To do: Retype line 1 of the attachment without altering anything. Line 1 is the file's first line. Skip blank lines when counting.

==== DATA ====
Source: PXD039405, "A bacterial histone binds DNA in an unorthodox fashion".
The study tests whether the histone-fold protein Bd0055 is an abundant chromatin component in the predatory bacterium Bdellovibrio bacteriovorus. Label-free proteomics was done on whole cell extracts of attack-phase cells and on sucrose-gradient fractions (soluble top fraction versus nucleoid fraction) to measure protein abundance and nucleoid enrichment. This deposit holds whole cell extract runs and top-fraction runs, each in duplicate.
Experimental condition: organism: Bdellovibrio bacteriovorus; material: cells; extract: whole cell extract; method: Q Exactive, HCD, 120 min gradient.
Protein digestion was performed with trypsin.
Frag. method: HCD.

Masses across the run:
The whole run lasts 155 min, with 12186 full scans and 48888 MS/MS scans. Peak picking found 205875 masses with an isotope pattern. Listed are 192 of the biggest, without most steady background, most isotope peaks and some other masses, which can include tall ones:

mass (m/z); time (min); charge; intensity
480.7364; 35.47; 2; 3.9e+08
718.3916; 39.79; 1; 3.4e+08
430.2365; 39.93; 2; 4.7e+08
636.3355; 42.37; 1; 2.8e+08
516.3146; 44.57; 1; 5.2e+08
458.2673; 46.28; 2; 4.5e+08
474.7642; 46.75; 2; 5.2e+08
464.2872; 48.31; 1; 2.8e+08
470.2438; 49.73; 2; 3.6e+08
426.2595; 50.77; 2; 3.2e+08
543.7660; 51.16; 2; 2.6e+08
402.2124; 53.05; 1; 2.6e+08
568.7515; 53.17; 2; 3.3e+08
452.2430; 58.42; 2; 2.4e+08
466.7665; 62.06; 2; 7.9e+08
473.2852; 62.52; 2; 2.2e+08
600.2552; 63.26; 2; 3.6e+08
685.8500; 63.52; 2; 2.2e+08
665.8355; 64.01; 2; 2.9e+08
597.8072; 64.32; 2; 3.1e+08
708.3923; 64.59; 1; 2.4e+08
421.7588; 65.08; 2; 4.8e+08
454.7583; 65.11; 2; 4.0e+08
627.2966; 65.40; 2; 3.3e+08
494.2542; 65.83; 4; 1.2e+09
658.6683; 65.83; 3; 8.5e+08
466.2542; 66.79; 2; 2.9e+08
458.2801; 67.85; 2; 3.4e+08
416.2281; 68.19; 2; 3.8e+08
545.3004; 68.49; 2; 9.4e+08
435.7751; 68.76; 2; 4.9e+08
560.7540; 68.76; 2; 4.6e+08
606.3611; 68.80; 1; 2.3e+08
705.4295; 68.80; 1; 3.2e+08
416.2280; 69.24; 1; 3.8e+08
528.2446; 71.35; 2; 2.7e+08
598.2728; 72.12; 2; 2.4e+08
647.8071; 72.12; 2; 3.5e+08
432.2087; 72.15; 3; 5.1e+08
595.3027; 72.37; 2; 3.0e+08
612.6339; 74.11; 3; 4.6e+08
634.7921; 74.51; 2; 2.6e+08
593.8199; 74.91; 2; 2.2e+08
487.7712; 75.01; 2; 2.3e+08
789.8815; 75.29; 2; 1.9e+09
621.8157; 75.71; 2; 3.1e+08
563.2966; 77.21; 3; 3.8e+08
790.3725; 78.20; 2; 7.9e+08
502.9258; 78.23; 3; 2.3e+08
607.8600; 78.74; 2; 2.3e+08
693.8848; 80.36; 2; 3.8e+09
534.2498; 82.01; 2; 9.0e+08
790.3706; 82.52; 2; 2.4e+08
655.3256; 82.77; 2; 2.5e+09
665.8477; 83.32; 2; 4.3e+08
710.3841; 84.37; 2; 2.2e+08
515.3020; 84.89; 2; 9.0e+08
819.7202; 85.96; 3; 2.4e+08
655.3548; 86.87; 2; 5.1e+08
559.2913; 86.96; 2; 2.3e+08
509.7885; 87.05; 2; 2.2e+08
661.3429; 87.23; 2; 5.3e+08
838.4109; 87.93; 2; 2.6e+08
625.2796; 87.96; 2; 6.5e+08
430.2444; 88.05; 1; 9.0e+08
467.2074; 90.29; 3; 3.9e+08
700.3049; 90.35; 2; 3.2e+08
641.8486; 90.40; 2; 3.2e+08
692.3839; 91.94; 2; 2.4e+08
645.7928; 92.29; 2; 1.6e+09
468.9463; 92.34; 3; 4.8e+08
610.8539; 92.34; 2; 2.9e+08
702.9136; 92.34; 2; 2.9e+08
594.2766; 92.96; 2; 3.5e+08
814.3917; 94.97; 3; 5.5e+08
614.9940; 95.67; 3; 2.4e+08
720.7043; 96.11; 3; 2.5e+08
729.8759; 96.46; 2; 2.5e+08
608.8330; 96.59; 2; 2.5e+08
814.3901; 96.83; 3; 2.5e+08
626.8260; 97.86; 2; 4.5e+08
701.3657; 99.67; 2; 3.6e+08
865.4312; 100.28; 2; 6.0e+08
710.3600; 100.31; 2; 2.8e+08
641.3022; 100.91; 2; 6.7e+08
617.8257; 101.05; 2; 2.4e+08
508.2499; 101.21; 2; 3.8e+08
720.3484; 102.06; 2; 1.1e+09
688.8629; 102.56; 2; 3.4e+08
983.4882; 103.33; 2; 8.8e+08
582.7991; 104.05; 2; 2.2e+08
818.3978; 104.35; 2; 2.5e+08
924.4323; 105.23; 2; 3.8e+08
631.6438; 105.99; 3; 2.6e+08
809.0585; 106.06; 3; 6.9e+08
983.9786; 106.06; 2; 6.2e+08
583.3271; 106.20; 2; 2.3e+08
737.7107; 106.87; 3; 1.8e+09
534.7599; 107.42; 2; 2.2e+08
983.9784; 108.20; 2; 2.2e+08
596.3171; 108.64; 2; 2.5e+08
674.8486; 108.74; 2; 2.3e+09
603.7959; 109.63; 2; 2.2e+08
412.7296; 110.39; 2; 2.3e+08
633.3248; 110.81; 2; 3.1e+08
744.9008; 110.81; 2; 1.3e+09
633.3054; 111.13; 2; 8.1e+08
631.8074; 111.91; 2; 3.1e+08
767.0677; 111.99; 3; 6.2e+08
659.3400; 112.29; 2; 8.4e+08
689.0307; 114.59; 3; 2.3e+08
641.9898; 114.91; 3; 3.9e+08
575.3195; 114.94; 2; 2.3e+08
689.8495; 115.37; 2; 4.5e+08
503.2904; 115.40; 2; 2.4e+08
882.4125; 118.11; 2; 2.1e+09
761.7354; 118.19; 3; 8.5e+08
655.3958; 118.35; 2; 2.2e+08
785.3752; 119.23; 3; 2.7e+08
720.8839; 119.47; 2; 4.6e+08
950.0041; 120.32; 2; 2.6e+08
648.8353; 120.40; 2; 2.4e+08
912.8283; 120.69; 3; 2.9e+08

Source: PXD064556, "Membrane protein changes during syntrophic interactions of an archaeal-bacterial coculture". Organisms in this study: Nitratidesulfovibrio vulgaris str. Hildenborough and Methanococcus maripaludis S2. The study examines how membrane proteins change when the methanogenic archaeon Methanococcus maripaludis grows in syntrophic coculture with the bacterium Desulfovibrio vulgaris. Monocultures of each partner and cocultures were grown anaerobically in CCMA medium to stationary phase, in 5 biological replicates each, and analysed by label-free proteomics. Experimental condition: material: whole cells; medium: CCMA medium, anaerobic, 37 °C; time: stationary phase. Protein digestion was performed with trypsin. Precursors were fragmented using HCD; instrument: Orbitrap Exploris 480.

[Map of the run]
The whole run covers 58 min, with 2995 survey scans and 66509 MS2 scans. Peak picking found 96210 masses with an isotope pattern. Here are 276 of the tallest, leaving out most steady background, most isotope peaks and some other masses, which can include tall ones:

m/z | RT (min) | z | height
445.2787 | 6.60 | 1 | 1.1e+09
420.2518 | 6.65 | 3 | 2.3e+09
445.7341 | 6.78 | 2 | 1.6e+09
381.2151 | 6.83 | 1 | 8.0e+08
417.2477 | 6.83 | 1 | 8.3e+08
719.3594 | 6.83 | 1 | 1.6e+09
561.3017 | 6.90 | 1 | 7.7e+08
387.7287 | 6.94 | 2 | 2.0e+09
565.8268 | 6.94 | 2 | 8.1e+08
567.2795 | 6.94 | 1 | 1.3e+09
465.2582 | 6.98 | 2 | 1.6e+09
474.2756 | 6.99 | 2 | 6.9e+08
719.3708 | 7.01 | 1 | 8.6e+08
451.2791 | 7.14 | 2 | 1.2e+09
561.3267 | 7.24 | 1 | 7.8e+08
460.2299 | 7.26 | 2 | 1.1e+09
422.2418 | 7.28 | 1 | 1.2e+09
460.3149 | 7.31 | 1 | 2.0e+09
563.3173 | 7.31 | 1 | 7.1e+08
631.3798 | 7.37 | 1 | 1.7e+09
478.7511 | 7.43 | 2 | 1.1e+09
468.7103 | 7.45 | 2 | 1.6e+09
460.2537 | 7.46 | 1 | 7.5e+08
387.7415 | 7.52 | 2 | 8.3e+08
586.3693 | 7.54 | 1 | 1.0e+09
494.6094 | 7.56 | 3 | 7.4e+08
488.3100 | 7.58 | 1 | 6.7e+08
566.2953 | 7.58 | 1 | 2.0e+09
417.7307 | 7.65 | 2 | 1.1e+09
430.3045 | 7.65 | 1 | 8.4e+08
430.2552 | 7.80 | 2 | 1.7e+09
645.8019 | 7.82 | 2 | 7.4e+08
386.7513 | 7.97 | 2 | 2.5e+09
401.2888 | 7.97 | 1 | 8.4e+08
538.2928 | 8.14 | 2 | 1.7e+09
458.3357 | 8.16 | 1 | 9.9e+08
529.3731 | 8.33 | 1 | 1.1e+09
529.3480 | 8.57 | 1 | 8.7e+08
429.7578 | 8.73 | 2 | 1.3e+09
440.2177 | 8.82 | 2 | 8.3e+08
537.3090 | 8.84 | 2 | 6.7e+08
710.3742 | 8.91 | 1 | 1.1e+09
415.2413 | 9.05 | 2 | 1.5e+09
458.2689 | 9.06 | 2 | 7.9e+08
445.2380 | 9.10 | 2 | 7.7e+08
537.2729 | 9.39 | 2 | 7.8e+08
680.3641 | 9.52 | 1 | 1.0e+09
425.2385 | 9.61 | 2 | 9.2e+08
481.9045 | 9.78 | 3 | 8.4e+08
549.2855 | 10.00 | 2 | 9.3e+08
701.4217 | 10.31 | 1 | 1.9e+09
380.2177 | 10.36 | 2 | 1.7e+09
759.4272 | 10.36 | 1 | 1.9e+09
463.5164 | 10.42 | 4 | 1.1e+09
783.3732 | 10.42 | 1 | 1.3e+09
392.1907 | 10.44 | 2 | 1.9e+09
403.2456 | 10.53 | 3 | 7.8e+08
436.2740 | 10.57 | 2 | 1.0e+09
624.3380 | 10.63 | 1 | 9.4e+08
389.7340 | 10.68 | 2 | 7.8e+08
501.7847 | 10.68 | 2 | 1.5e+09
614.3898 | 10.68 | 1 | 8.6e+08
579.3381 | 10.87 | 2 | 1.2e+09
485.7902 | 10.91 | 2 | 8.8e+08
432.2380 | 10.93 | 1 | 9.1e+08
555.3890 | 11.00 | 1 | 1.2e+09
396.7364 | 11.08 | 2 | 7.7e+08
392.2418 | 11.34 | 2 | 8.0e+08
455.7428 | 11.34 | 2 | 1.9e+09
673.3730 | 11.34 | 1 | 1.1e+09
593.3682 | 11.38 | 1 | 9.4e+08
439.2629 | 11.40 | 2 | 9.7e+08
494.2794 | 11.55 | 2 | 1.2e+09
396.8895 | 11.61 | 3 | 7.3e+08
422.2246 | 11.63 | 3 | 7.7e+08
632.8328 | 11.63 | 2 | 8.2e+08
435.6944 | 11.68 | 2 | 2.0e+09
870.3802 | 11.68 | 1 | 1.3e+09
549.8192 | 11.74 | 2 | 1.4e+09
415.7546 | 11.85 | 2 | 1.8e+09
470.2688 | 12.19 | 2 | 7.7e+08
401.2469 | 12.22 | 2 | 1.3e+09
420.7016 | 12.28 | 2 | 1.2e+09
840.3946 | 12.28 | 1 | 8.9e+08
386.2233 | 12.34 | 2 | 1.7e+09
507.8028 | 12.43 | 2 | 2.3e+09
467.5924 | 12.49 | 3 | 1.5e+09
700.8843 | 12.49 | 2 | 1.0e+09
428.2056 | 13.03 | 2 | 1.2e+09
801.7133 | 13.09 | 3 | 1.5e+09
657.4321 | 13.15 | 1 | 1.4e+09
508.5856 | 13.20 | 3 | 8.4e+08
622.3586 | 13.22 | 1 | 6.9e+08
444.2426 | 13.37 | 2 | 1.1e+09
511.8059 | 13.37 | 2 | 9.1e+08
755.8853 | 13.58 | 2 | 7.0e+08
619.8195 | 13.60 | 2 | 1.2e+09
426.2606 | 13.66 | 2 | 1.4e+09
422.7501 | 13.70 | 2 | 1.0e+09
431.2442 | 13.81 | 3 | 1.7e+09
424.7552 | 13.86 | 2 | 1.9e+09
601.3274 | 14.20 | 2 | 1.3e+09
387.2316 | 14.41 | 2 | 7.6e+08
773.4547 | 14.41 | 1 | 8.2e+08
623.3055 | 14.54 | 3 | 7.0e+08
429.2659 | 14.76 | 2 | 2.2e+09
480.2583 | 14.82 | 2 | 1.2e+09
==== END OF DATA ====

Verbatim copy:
Source: PXD039405, "A bacterial histone binds DNA in an unorthodox fashion".